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Abstract

Purpose: To characterize and pharmacologically influence subconjunctival lymphatics in rabbit and mouse eyes.

Methods: Rabbits received subconjunctival injections of trypan blue or fixable fluorescent dextrans. Bleb-related outflow pathways were quantified. Immunofluorescence for vessel-specific markers (lymphatics [podoplanin and LYVE-1] and blood vessels [CD31]) were performed in native rabbit conjunctiva and after fixable fluorescent dextran injection. Vascular endothelial cell growth factor-C (VEGFC) was injected subconjunctivally in rabbits. mRNA and protein were assessed for the above markers using RT-PCR and Western blot. Alternatively, mouse studies used Prox1-tdTomato transgenic reporter mice. Subconjunctival injection conditions included: no injection, balanced salt solution (BSS), VEGFC, 5-fluorouracil (5FU) and two concentrations of mitomycin-C (MMC). Two mouse injection protocols (short and long) with different follow-up times and number of injections were performed. Mouse eyes were enucleated, flat mounts created, and subconjunctival branching and length assessed.

Results: Rabbit eyes demonstrated clear bleb-related subconjunctival outflow pathways that were distinct from blood vessels and were without nasal/temporal predilection. Immunofluorescence against vessel-specific markers showed lymphatics and blood vessels in rabbit conjunctiva, and these lymphatics overlapped with bleb-related subconjunctival outflow pathways. Subconjunctival VEGFC increased lymphatic (P = 0.004–0.04) but not blood vessel (P = 0.77–0.84) mRNA or protein in rabbits. Prox1-tdTomato transgenic reporter mice demonstrated natively fluorescent lymphatics. Subconjunctival VEGFC increased murine lymphatic branching and length (P ≤ 0.001–0.004) while antimetabolites (P ≤ 0.001–0.043) did the opposite for the long protocol.

Discussion: Subconjunctival lymphatics are pharmacologically responsive to both VEGFC and antimetabolites in two animal models studied using different methodologies. These results may be important for bleb-forming glaucoma surgeries or ocular drug delivery.

The subconjunctival space is normally a potential space in the eye. It can become expanded in circumstances of ocular pathology or during treatment of eye diseases. Chemosis is the expansion of the subconjunctival space from total body fluid overload,1 third-spacing due to oncotic gradient changes,1 or ocular surface infection/inflammation.2 To treat eye diseases, subconjunctival antibiotic and steroid injections are often given at the end of eye surgeries as a drug delivery bleb to prevent infection and inflammation.3 Alternatively, subconjunctival steroids can be used to treat ocular surface inflammatory disorders.4 In glaucoma surgery, the subconjunctival space is purposely opened and connected to the anterior chamber by a direct low-resistance communication, resulting in a surgical bleb.5,6 In all cases, subconjunctival fluid outflow occurs as chemosis, and drug injections blebs eventually resolve; and for glaucoma, surgical bleb fluid outflow is desirable to lower intraocular pressure.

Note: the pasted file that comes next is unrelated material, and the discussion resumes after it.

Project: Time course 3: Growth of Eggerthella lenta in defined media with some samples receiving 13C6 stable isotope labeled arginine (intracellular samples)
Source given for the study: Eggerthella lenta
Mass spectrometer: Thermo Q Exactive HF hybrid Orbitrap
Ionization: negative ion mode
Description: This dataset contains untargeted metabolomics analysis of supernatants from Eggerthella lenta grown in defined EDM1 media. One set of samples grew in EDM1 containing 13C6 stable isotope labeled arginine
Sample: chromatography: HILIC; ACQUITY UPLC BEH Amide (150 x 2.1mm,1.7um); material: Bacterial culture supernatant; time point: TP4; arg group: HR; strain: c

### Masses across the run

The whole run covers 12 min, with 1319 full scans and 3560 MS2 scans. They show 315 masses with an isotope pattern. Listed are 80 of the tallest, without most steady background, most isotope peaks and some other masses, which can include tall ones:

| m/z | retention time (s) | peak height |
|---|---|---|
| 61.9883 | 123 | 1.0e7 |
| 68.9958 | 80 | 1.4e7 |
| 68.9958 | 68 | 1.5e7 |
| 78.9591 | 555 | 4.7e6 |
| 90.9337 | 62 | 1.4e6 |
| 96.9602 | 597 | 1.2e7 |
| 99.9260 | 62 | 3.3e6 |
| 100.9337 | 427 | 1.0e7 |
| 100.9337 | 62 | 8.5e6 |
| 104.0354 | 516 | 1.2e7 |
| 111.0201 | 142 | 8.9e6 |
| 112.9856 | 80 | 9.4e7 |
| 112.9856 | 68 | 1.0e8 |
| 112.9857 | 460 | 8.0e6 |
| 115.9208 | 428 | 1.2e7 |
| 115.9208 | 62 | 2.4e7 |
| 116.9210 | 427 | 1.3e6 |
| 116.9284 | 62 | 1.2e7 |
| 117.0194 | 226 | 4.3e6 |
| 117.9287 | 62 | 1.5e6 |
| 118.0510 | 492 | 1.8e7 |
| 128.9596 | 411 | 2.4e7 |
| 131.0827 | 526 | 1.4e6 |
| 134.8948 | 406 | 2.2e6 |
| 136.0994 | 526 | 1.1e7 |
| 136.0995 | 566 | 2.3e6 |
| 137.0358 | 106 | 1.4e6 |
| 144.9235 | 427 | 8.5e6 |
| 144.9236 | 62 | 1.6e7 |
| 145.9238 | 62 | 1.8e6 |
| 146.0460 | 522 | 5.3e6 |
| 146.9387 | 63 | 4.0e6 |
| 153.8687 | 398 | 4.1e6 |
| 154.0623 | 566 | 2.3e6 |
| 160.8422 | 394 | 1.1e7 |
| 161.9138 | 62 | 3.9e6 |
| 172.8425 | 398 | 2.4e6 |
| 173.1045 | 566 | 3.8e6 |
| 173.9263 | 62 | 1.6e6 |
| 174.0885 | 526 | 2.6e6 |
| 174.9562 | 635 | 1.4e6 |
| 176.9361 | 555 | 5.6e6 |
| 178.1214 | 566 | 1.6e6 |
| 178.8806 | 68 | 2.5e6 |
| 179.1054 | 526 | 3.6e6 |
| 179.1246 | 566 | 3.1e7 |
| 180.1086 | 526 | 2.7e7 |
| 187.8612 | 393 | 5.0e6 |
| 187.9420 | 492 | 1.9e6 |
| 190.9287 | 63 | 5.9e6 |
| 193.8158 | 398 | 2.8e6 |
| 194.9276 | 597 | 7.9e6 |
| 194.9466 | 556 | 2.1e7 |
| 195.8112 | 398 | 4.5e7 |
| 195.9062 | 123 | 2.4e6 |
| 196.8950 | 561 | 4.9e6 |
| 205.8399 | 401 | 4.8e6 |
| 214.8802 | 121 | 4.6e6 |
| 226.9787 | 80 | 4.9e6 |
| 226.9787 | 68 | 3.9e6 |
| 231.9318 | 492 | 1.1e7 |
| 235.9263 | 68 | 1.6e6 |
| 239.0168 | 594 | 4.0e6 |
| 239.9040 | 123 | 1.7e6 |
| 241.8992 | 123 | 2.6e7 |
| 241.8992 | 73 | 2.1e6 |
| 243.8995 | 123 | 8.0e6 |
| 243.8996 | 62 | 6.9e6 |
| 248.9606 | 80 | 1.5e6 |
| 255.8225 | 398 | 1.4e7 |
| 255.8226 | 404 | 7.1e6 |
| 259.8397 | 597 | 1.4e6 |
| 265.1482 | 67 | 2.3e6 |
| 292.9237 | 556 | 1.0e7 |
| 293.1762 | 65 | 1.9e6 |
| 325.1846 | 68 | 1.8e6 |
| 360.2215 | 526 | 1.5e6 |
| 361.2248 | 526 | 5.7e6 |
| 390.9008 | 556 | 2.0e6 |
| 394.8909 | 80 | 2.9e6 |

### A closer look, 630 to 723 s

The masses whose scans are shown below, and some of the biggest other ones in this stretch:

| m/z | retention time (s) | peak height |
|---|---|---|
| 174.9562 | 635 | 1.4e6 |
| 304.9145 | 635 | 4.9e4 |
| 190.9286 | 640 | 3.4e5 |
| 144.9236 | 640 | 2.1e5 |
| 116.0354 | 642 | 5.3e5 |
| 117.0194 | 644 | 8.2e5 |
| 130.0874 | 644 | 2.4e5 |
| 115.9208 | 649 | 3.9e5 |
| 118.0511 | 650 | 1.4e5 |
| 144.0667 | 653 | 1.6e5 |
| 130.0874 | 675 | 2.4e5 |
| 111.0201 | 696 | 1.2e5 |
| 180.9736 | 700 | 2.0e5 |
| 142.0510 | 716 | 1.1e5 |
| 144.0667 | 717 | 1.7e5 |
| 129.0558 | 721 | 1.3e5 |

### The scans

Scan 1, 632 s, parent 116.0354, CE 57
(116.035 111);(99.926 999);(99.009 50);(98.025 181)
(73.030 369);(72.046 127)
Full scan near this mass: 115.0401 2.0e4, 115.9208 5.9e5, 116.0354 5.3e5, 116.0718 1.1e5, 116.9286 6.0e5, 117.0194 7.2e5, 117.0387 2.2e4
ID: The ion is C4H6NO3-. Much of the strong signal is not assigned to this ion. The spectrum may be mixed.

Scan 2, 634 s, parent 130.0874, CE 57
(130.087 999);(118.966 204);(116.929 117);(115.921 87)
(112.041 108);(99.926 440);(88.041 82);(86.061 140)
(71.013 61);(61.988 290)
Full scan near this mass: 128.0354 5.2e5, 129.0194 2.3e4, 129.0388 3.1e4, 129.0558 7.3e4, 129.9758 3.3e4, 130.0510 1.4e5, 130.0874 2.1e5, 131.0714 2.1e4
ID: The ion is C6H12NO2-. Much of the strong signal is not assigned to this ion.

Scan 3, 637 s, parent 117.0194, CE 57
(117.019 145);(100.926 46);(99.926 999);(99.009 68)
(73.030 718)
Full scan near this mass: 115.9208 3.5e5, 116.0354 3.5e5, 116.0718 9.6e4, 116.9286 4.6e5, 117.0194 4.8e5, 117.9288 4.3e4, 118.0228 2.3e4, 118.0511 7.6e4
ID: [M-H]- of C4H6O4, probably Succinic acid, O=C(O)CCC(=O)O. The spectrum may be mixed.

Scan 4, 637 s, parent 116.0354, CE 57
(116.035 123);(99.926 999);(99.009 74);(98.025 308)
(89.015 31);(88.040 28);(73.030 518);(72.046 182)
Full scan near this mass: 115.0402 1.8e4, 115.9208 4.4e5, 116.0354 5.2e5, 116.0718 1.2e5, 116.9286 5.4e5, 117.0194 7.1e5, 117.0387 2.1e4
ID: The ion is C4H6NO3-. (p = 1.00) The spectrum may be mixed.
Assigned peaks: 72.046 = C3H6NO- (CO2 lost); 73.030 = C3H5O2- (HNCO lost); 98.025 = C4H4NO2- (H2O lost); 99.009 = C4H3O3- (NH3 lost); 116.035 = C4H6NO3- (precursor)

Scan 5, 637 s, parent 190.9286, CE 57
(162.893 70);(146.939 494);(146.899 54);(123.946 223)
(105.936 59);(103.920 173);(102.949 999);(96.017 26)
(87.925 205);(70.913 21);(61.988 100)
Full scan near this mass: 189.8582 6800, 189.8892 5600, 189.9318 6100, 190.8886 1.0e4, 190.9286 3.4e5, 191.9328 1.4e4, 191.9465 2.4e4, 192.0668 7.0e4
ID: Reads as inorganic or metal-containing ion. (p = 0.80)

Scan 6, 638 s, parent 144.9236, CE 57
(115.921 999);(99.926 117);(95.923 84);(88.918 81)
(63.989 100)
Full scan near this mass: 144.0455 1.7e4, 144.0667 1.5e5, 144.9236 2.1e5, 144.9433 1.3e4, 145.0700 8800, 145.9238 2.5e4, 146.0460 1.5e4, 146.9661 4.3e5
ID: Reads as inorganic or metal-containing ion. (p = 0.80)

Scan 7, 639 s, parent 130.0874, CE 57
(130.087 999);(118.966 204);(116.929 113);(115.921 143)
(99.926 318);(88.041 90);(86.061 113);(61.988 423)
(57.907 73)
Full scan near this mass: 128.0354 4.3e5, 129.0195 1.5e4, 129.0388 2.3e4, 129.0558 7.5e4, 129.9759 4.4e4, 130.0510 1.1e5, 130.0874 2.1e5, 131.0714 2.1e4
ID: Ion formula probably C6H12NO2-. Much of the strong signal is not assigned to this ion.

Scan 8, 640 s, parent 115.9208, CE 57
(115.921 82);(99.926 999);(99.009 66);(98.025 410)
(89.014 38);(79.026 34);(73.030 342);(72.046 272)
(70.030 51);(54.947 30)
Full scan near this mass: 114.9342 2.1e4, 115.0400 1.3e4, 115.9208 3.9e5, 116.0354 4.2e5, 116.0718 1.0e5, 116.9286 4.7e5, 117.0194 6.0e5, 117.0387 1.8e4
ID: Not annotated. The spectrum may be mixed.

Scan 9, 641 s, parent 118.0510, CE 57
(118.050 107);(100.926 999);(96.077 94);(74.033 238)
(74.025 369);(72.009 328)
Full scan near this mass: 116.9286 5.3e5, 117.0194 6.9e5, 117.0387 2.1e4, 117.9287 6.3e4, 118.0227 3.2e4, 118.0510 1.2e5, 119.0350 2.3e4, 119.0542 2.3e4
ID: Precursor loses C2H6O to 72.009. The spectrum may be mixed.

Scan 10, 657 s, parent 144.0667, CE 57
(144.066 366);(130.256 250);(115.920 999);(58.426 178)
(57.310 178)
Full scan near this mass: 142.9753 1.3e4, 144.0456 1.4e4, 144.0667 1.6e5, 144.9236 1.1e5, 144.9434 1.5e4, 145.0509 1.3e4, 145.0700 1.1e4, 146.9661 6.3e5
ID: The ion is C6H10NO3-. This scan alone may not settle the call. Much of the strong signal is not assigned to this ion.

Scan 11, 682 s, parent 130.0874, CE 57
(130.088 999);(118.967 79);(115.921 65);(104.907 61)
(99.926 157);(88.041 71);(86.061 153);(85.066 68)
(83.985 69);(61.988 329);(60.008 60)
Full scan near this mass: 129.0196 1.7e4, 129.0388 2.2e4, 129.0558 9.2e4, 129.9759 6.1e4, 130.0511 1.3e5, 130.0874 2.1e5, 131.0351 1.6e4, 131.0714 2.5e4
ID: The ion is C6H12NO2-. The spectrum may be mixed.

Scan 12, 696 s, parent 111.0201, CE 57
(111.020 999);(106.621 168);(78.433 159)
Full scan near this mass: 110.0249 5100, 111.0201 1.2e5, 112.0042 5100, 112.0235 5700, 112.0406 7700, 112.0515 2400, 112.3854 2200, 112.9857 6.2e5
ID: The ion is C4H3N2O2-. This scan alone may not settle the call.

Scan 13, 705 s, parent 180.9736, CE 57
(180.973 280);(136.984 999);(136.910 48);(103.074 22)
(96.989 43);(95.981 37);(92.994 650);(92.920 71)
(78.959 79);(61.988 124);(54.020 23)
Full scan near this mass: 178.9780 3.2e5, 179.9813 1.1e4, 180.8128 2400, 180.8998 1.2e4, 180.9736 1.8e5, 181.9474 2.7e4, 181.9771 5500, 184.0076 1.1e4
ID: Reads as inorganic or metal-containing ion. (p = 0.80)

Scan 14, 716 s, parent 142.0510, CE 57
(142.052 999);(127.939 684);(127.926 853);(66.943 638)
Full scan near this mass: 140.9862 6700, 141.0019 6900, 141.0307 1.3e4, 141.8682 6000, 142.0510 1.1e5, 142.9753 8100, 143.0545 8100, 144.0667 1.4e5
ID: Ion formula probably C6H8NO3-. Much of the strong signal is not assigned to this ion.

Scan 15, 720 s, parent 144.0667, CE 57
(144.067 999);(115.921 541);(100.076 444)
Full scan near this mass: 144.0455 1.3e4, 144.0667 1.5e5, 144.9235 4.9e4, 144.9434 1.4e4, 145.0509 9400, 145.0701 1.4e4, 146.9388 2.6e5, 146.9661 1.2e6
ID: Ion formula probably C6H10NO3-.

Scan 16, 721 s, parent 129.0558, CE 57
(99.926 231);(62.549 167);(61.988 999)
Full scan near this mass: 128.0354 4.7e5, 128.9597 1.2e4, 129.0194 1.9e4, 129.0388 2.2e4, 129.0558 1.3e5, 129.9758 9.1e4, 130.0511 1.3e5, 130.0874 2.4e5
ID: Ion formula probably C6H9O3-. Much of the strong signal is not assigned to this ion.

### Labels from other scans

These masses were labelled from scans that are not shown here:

Lymphatics have many important roles in the body including fluid homeostasis and immune surveillance.7 In the eye and central nervous system, the presence of central nervous system or intraocular lymphatics has been long debated, although recent evidence now support a lymphatic presence or function in these areas.811 Alternatively, the conjunctiva has long been known to be rich in lymphatics.12,13 Their presence is so well established that consensus agreement on how to define lymphatics in the eye specifically exclude conjunctiva and the subconjunctival space from stringent consensus criteria.14 However, the purpose of conjunctival lymphatics, their role in ocular pathology, and how to leverage them for potential clinical applications is still under investigation. 
Recent research supports that conjunctival lymphatics are responsible for mediating subconjunctival outflow and draining interstitial fluid from the conjunctival stroma. Human case series with inadvertent (traumatic subconjunctival hemorrhage) or advertent subconjunctival tracer application have shown that subconjunctival blebs give rise to irregular sausage-shaped outflow pathways.1517 These pathways are distinct from classic Y-shaped ocular surface episcleral veins or corkscrew conjunctival blood vessels.17,18 Subsequent study in post-mortem porcine eyes in the laboratory isolated these pathways, and they demonstrated immunopositivity for PROX-1 and podoplanin (lymphatic makers) but not CD31 (a blood vessel endothelial marker).19 Structural evaluation using optical coherence tomography (OCT) in postmortem porcine eyes showed that these bleb-related outflow pathways contained intraluminal valves, a lymphatic hallmark.19,20 Similar results were seen in human patients who received subconjunctival anesthetic injection (mixed with a fluorescent tracer) prior to clinically indicated intravitreal drug injection for the treatment of retinal diseases.17 In these cases, the bleb-related outflow pathways of human patients showed irregular sausage-shaped pathways that also contained OCT-visualized valves.